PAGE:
The importance of the ceremony.

Image result for japanese tea ceremony

With the ingestion of a third pie yesterday we thought it might be a worthwhile enough event to try and include it in our list of daily rituals. The main one on awakening is always the first coffee and tea of the day, together with scanning the news. Despite fervent wishes to get ‘new’ news, we invariably get disappointed. I pour Helvi’s (percolated) coffee first and then proceed to make my tea. I like to dangle the tea-bag for it long enough to give my cup of boiling water just the right dark colour, before adding milk to both beverages. I gave up coffee some weeks ago after finding out that my  percolating bowels often resulted in a fast run to a  toilet. This often happened after morning’s coffee. So far, it has done the trick and since changing to tea, all seems settled.

We mostly, depending on the quality of the previous night’s slumber, sip our drinks in silence. I broke the silence this morning with suggesting to go for our daily walk before breakfast, and even offered that we might get something to eat in our little town of Bowral instead!  Of course this breach from our usual protocol imbued our sipping ceremony with a strange flavour. I felt that a sudden transmutation in the order of things can often enhance the pleasure.  Of course, in younger years almost everything is a change and its pleasure never ending, and wildly adventurous. It is odd how in advancing years we experience change as an entity to avoid. We get used to our own pyjamas,  the mellowness of own pillows, and can get quite upset to find a pair of socks inside our Headache & Medications cabinet.

We got dressed and walked to Bowral with enough time on our hands to take it easy. Taking it easy, is one of the pleasures of retirement, and our town of Bowral is a haven for ‘taking it easy’ couples. The tapping of canes on pavements is a familiar sound giving great comfort for those without as yet the need for a cane. I know of course that many old people relish being maddingly fit, busy and they show off on TV how at the age of 92 they still go on running on bush tracks saving Koalas, or, how they can still do push-ups and study for PhDs.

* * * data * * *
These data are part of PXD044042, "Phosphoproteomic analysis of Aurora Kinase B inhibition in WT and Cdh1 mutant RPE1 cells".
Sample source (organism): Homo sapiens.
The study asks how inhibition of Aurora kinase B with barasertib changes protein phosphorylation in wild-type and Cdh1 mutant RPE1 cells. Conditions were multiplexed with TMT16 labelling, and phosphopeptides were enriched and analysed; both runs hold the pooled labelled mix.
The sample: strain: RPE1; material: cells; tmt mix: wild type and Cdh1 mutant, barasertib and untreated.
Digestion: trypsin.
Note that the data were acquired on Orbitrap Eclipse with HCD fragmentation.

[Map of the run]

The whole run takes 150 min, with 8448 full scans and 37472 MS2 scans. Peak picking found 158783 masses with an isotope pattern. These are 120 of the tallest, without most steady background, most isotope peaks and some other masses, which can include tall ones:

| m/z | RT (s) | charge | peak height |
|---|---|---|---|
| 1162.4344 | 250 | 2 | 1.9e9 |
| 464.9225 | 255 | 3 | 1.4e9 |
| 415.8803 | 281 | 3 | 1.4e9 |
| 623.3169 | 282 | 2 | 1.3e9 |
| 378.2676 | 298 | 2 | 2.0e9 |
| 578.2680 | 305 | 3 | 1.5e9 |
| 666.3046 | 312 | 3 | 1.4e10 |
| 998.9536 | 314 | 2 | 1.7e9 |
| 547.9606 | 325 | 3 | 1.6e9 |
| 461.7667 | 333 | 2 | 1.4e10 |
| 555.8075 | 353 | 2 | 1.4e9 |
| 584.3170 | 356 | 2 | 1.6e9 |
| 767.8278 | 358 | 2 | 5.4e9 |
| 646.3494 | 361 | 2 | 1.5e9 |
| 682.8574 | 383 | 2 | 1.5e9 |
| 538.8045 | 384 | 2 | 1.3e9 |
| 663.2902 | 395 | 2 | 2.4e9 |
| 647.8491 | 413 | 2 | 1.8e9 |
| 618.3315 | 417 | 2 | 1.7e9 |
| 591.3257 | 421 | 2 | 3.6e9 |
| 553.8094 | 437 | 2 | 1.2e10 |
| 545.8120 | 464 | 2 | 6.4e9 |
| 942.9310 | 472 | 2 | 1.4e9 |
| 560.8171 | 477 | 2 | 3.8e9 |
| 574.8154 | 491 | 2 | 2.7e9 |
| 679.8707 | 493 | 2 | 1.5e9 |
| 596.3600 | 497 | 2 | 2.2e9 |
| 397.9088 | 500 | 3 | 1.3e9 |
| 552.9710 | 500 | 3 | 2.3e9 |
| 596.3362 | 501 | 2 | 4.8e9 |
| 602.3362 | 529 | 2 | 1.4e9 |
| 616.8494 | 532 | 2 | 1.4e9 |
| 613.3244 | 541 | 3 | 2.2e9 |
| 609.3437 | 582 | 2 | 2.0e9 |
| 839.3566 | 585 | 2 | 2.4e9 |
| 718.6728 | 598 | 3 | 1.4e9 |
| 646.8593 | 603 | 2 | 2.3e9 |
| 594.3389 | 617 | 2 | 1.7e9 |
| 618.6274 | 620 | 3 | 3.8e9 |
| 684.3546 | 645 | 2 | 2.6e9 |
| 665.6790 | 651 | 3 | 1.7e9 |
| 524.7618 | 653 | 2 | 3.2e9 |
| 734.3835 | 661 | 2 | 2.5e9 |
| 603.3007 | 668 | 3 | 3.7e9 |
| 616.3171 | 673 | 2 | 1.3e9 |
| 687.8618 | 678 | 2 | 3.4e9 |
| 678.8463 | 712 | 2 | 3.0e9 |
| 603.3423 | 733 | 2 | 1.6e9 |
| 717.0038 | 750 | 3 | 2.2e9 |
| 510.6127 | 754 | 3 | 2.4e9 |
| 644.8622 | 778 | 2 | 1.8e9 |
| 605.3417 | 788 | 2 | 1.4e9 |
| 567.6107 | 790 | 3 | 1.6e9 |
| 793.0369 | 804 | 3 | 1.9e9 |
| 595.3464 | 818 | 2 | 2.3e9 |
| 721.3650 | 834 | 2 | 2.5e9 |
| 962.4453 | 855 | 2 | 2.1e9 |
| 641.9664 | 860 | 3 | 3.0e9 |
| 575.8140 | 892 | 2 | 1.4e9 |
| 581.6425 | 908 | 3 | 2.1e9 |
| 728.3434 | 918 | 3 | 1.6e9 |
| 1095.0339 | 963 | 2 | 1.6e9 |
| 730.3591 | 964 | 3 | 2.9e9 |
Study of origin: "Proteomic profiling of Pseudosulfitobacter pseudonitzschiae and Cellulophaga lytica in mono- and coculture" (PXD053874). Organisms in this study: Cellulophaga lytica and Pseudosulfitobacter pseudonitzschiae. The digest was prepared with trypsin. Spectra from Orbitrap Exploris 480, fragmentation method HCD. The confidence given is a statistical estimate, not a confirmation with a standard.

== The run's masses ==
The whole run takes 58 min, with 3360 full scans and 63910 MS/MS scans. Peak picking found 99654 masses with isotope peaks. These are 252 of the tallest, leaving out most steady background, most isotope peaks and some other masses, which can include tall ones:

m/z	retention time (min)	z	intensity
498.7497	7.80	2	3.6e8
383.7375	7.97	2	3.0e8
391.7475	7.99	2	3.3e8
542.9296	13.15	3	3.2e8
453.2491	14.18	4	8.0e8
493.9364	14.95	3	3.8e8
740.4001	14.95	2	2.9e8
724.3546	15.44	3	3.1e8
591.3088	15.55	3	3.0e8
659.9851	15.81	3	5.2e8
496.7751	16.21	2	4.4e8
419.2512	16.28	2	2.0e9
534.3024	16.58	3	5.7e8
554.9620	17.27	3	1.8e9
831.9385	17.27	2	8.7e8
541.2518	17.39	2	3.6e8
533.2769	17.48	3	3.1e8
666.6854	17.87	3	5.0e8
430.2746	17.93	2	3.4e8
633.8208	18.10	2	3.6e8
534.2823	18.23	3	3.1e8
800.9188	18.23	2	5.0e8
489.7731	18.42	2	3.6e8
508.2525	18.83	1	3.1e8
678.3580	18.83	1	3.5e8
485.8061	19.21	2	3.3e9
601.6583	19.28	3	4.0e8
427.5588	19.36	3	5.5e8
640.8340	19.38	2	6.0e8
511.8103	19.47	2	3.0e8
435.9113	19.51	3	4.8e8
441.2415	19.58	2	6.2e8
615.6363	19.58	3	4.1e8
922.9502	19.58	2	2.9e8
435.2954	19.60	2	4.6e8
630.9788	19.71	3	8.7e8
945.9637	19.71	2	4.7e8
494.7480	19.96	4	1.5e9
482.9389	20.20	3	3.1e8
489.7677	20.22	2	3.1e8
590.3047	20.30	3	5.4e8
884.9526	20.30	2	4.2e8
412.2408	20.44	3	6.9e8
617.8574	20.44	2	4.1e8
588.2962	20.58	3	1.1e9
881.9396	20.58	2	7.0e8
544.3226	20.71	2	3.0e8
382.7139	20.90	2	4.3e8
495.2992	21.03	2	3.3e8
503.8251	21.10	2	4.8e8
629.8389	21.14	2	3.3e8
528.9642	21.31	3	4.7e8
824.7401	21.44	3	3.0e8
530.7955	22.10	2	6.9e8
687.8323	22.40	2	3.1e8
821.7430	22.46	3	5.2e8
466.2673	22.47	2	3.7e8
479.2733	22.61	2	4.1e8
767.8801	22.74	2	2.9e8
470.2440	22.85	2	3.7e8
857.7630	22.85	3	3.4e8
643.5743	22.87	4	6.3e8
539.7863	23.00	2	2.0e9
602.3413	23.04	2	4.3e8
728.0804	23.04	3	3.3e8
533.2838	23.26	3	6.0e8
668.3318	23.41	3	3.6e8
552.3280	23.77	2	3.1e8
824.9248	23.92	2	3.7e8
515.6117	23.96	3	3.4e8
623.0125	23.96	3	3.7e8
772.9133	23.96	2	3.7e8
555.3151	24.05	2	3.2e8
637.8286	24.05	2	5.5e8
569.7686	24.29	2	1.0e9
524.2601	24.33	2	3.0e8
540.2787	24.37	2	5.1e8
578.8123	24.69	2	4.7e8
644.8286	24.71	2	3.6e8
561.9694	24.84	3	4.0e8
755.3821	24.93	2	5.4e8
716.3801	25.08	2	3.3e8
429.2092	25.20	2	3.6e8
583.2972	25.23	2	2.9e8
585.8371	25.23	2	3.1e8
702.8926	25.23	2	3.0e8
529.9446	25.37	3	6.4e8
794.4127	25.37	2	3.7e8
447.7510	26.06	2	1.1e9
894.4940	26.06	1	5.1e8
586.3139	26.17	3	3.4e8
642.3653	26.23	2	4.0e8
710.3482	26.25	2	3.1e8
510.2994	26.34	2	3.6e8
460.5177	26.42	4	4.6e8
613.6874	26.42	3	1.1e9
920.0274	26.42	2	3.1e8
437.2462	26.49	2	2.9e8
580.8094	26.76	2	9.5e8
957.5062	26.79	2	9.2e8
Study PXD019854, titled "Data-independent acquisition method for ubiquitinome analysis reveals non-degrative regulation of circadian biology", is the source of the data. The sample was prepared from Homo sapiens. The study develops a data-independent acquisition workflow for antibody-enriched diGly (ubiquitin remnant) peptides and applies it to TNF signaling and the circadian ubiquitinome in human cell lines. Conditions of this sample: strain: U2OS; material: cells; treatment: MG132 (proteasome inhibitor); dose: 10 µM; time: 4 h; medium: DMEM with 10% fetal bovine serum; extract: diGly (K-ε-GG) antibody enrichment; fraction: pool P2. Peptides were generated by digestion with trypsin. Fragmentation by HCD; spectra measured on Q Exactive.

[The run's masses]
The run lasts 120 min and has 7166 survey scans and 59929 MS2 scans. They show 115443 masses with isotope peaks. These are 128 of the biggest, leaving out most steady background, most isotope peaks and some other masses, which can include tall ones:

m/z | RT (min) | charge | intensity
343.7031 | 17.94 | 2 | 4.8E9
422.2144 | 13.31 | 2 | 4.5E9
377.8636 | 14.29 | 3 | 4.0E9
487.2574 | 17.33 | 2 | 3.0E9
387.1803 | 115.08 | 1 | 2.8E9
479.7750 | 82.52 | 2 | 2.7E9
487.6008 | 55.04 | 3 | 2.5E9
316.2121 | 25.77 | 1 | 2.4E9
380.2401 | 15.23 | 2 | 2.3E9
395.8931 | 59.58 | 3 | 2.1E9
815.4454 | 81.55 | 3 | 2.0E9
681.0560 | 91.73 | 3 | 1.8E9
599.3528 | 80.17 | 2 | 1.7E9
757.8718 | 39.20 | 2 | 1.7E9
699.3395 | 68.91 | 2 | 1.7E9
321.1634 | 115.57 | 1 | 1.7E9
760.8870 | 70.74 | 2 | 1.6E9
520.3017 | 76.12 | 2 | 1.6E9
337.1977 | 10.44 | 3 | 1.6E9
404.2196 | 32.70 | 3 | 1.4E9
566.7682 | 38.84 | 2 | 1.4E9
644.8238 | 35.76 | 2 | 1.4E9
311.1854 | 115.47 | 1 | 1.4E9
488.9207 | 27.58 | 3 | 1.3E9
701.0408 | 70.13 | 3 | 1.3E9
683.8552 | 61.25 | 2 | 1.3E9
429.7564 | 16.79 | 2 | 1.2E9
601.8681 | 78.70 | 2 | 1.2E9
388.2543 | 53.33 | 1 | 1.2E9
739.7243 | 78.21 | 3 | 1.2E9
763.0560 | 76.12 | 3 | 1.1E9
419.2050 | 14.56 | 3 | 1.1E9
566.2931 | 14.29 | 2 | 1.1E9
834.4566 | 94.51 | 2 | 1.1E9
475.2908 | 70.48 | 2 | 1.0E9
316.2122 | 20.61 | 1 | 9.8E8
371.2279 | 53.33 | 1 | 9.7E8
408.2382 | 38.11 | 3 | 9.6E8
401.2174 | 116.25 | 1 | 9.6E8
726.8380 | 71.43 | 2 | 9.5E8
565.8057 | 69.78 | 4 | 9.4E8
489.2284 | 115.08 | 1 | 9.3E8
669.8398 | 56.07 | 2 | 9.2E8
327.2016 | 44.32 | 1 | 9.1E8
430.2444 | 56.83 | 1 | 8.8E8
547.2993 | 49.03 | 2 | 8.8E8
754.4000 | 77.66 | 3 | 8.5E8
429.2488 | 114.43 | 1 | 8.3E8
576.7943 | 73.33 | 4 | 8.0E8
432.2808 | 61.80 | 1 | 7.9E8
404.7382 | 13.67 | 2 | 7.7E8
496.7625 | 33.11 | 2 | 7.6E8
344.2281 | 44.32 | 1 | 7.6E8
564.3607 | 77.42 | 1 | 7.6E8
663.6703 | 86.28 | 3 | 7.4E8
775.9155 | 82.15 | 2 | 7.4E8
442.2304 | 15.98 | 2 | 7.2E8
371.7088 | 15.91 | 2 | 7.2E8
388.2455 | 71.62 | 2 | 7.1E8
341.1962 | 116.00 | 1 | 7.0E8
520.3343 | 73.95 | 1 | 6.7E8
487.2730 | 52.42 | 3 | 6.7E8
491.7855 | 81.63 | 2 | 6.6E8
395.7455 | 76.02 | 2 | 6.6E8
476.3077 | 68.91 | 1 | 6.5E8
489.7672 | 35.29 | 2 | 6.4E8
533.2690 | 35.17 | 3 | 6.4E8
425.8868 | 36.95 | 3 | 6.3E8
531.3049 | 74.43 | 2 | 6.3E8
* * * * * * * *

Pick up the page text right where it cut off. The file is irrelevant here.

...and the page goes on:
With a third meat-pie now making its entry in our lives and consumed just outside at the Gumnut Pie shop it seems reasonable to assume that it has taken a hold in our list of habitual events. The transgression of our habitual daily routine has taken us to an unexpected turn, ripening the pleasures for those like us, ‘taking it easy’. One can never take things for granted and that change ought to be accepted as an unintended gift in spicing up our daily ceremonies.

We have as yet to formalize the eating of our meat-pies. It will take time and habits will ensure that it will grow into a similar yet different path of a ceremony, like our first tea and coffee mornings. This third pie was taken with a sachet of tomato sauce of which its secrets of opening it without squirting, was achieved by some forbearance and patience. It was  a splendid gift of an unexpected morning’s pleasure. Every drop of this fragrant meaty nectar with tom-sauce was consumed with an  aura of a rebirth.At moments like this we are re-born with life revealed, ever renewed by the power of another ceremony.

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14 Responses to “The importance of the ceremony.”

  1. freefall852 Says:

    Tell me, Gerard…When you deem the colour of the tea to be just right and you remove the tea-bag….do you let the dangling sachet sit in the tea-spoon and then press on it with your thumb to squeeze that deep, dark last vital essence of tea from inside the tea-bag?…..

    Liked by 1 person

    • berlioz1935 Says:

      I do.

      Liked by 1 person

    • gerard oosterman Says:

      Yes, Jo. I haven’t squeezed ever the teabag, instead used to save it for a second cup of tea next day. When Helvi found out about this habit by sheer accident ( wanting to know what that second hand tea bag was doing in its own little dish) I confessed my frugality.

      ‘For heavens sake,’ she said. ‘We are retired and worked so hard for some joy. Some retirees travel to China or Tiera del Fuego and you use second hand teabags!’

      I have since that confrontation stopped saving the teabag and we are now whooping it up with a fresh bag for each cup of tea.

      Liked by 1 person

      • freefall852 Says:

        A “Catholic caution” against the possible falling of the sword of Democles with the loss of ALL things venal and delightful about one…I fully understand, Gerard….I was an altar-boy once….I fully understand.